More women in leadership reflects the real world, and it’s good for business
The results are in, and its official, organisations with women in leadership roles are more profitable so while it’s disappointing that there aren’t more female senior managers, it’s also bad for business.
In 2015-16 just over a third of all managers in Australia were women, and although around 40% of non-senior managers were women, that dropped to 16.3% by the time it got to the CEO headcount.
Some industries fare better than others; retail with an industry average of 41% female executives, is well above the average of 23.2% across Australia’s top 2000 companies, according to CommBank Retail Insights 2016. Although the larger the retail business, the fewer female executives it's likely to have.
Recognising the issue is half the battle, but helping women break through the glass ceiling needs a more coordinated approach to the recruitment and retention of female talent.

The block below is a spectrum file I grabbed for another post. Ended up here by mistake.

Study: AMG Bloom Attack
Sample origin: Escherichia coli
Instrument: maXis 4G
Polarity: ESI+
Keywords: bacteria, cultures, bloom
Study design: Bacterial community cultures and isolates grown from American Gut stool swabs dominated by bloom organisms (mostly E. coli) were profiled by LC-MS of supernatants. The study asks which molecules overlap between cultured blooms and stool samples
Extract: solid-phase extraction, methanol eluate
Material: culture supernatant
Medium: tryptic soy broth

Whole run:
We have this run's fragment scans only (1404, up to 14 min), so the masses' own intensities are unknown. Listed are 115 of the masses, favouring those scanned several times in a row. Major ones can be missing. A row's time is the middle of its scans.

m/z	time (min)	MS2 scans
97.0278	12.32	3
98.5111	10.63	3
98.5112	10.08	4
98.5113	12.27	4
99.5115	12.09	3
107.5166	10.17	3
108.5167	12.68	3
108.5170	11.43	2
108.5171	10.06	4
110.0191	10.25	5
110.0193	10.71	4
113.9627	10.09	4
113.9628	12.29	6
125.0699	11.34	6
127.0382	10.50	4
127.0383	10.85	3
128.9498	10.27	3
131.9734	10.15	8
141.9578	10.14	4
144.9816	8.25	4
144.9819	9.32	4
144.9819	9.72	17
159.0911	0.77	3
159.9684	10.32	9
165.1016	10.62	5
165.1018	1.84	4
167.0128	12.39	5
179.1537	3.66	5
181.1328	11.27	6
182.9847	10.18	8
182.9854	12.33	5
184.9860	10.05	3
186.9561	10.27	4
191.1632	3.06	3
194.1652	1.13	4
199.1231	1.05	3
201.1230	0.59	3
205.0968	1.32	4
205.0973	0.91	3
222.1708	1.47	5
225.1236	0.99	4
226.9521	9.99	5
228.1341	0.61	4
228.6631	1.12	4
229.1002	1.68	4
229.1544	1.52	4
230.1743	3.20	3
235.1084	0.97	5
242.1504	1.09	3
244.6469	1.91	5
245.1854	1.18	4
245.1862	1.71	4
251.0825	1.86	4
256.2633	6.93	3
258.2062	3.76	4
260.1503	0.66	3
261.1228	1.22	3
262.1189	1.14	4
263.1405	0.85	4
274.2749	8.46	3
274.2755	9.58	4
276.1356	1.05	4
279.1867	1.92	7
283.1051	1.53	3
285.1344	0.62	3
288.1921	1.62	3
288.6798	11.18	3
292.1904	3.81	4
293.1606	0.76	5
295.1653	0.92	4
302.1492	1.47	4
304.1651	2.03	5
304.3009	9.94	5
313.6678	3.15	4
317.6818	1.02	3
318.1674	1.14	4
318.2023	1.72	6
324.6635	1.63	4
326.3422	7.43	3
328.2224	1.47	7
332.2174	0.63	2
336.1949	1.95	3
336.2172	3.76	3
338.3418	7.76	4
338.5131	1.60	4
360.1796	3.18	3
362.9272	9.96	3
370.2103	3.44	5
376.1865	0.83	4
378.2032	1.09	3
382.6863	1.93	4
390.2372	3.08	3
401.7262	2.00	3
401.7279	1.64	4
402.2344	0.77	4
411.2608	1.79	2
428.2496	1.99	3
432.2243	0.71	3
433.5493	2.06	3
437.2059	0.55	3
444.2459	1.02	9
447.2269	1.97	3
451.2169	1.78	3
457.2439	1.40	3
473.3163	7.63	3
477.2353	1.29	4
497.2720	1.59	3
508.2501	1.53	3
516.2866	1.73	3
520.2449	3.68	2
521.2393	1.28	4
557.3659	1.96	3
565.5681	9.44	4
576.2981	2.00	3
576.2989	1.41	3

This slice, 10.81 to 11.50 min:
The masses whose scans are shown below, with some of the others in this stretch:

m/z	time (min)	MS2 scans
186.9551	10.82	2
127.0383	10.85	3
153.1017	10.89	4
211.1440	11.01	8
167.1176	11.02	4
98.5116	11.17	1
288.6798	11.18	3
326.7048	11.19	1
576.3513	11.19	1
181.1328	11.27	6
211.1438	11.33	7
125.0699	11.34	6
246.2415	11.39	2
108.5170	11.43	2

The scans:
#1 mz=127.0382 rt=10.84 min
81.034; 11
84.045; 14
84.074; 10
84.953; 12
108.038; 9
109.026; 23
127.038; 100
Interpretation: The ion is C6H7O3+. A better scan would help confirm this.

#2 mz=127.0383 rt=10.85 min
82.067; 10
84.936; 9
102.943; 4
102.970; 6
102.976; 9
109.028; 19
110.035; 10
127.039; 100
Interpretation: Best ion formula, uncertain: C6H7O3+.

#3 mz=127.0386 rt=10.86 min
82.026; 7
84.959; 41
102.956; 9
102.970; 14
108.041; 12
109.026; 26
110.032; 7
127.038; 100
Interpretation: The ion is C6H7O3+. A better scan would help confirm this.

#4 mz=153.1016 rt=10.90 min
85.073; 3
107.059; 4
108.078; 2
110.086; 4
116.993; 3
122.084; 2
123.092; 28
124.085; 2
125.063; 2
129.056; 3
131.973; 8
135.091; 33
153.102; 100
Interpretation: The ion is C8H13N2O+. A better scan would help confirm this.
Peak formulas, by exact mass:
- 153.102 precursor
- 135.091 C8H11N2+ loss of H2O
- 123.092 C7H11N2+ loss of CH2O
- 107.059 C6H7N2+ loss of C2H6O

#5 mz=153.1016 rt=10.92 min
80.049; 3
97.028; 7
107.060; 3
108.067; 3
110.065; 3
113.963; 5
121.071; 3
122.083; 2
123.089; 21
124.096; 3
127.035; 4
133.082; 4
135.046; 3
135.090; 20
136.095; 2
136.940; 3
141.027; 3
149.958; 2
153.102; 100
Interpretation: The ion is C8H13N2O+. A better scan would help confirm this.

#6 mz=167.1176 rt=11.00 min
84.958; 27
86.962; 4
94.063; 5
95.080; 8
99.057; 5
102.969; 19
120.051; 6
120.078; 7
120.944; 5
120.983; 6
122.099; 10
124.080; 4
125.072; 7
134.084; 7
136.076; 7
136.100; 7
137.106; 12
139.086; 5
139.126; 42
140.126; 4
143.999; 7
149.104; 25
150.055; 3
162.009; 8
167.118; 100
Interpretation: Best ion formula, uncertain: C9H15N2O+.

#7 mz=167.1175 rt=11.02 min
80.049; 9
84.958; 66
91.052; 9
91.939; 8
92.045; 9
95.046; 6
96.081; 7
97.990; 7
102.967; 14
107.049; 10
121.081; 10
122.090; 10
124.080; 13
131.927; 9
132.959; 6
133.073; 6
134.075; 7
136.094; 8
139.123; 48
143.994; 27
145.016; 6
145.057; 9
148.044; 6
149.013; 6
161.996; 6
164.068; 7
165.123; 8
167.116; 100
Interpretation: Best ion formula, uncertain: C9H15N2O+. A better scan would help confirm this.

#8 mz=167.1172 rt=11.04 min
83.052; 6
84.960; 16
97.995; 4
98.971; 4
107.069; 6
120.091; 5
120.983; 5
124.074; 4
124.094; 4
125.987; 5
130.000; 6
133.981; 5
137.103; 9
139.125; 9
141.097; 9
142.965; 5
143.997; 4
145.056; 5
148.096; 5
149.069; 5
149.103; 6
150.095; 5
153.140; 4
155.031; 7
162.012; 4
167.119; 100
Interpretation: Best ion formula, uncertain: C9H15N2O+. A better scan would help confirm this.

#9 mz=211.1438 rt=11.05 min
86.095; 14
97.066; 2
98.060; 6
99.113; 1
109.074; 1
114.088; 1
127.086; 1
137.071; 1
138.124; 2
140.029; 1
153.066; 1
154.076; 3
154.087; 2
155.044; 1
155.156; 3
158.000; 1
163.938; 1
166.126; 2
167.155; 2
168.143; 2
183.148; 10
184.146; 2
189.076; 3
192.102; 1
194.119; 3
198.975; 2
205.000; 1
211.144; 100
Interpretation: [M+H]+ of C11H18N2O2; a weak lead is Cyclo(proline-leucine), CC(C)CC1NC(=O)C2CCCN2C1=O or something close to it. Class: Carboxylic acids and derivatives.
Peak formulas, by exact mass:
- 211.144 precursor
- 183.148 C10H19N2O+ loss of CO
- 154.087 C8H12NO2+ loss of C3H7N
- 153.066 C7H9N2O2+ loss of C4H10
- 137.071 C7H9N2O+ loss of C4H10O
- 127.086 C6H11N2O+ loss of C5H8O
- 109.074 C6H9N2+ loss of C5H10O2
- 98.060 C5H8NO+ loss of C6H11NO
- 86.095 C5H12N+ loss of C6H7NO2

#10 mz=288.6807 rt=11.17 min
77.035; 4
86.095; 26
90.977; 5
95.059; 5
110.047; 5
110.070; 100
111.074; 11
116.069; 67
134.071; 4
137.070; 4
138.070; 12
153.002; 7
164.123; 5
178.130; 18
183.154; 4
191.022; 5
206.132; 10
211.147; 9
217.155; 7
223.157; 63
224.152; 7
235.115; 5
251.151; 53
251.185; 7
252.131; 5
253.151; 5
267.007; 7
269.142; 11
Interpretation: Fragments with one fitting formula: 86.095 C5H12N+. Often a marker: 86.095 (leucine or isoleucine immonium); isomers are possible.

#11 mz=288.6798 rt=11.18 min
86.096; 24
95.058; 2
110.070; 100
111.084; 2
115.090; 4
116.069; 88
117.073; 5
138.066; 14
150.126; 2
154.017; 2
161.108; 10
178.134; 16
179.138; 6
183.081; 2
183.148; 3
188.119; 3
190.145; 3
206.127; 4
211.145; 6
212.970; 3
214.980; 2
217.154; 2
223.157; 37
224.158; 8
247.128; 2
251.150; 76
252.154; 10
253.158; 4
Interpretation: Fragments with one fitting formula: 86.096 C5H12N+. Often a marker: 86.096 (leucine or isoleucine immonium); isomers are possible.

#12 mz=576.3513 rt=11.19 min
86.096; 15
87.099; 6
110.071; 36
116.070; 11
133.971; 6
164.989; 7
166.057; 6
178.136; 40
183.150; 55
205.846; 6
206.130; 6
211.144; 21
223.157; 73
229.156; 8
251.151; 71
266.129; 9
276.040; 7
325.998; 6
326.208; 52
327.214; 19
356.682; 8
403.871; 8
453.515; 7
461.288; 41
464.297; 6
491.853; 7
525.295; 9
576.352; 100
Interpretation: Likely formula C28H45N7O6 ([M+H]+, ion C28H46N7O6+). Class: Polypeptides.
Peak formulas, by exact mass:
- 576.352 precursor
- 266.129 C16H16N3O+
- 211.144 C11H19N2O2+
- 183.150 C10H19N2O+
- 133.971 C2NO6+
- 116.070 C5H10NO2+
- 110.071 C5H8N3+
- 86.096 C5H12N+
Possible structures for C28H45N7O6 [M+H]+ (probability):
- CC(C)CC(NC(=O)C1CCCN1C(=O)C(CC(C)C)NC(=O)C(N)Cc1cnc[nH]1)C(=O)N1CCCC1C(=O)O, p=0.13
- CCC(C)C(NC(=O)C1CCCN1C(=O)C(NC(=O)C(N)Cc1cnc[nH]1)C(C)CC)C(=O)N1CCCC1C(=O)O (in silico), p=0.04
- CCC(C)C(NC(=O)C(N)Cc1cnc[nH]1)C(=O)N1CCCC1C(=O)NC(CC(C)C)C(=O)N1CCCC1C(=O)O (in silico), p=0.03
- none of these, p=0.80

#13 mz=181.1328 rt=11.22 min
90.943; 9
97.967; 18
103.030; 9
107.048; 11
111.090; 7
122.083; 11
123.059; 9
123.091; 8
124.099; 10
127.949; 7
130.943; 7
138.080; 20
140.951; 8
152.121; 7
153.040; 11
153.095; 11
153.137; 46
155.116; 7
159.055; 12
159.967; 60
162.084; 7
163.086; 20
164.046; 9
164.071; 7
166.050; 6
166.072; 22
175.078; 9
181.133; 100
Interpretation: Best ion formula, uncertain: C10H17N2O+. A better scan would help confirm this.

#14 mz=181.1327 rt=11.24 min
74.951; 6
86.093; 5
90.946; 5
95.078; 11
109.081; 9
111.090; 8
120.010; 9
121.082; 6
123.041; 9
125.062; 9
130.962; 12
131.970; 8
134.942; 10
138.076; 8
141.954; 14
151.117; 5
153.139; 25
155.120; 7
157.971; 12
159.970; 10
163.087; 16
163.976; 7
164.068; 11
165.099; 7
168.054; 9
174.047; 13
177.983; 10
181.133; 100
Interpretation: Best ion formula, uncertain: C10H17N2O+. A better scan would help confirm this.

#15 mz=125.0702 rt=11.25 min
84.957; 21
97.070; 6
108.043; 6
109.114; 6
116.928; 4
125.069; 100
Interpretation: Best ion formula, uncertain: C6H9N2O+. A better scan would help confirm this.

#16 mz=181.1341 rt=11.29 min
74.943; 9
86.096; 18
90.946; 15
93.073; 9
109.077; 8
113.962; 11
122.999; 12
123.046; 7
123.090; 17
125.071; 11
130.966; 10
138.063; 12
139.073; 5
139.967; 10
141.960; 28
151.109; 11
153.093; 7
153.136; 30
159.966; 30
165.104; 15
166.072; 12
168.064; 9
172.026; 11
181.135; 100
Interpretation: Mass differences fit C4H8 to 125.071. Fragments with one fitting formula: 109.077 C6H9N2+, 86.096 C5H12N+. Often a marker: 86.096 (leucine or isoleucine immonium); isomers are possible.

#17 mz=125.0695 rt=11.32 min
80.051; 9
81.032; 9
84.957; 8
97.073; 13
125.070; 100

In case of emergency break glass
Breaking through the glass ceiling means overcoming barriers such as employer bias, outdated gender stereotypes about ambition and flexibility, recruiting for potential as well as actual skills, setting targets for gender diversity, and closing the pay gap.
That starts with how organisations, and their HR teams, attract and retain their female talent pool.
Recent global research by PWC identified eight key themes that directly affect gender diversity in the workplace through recruitment and retention processes:
- Employer bias in favour men
- Employer trends towards an inclusive attraction and selection process
- The active fight for female talent
- Opportunities for career progression that don’t rely on outdated stereotypes
- An organisational culture that genuinely reflects diversity
- Recognising and recruiting for potential, not just actual skills
- Proactive policies to close the gender pay gap
- Realising the potential of digital technology and data analytics to create a more inclusive recruitment process
What does this mean in practice?
When it comes to explaining why more experienced women don't find their way into senior roles, employers and candidates think differently. Employers tend to blame external factors such as a lack of skills, a lack of talented candidates, or that their industry is not attractive to women.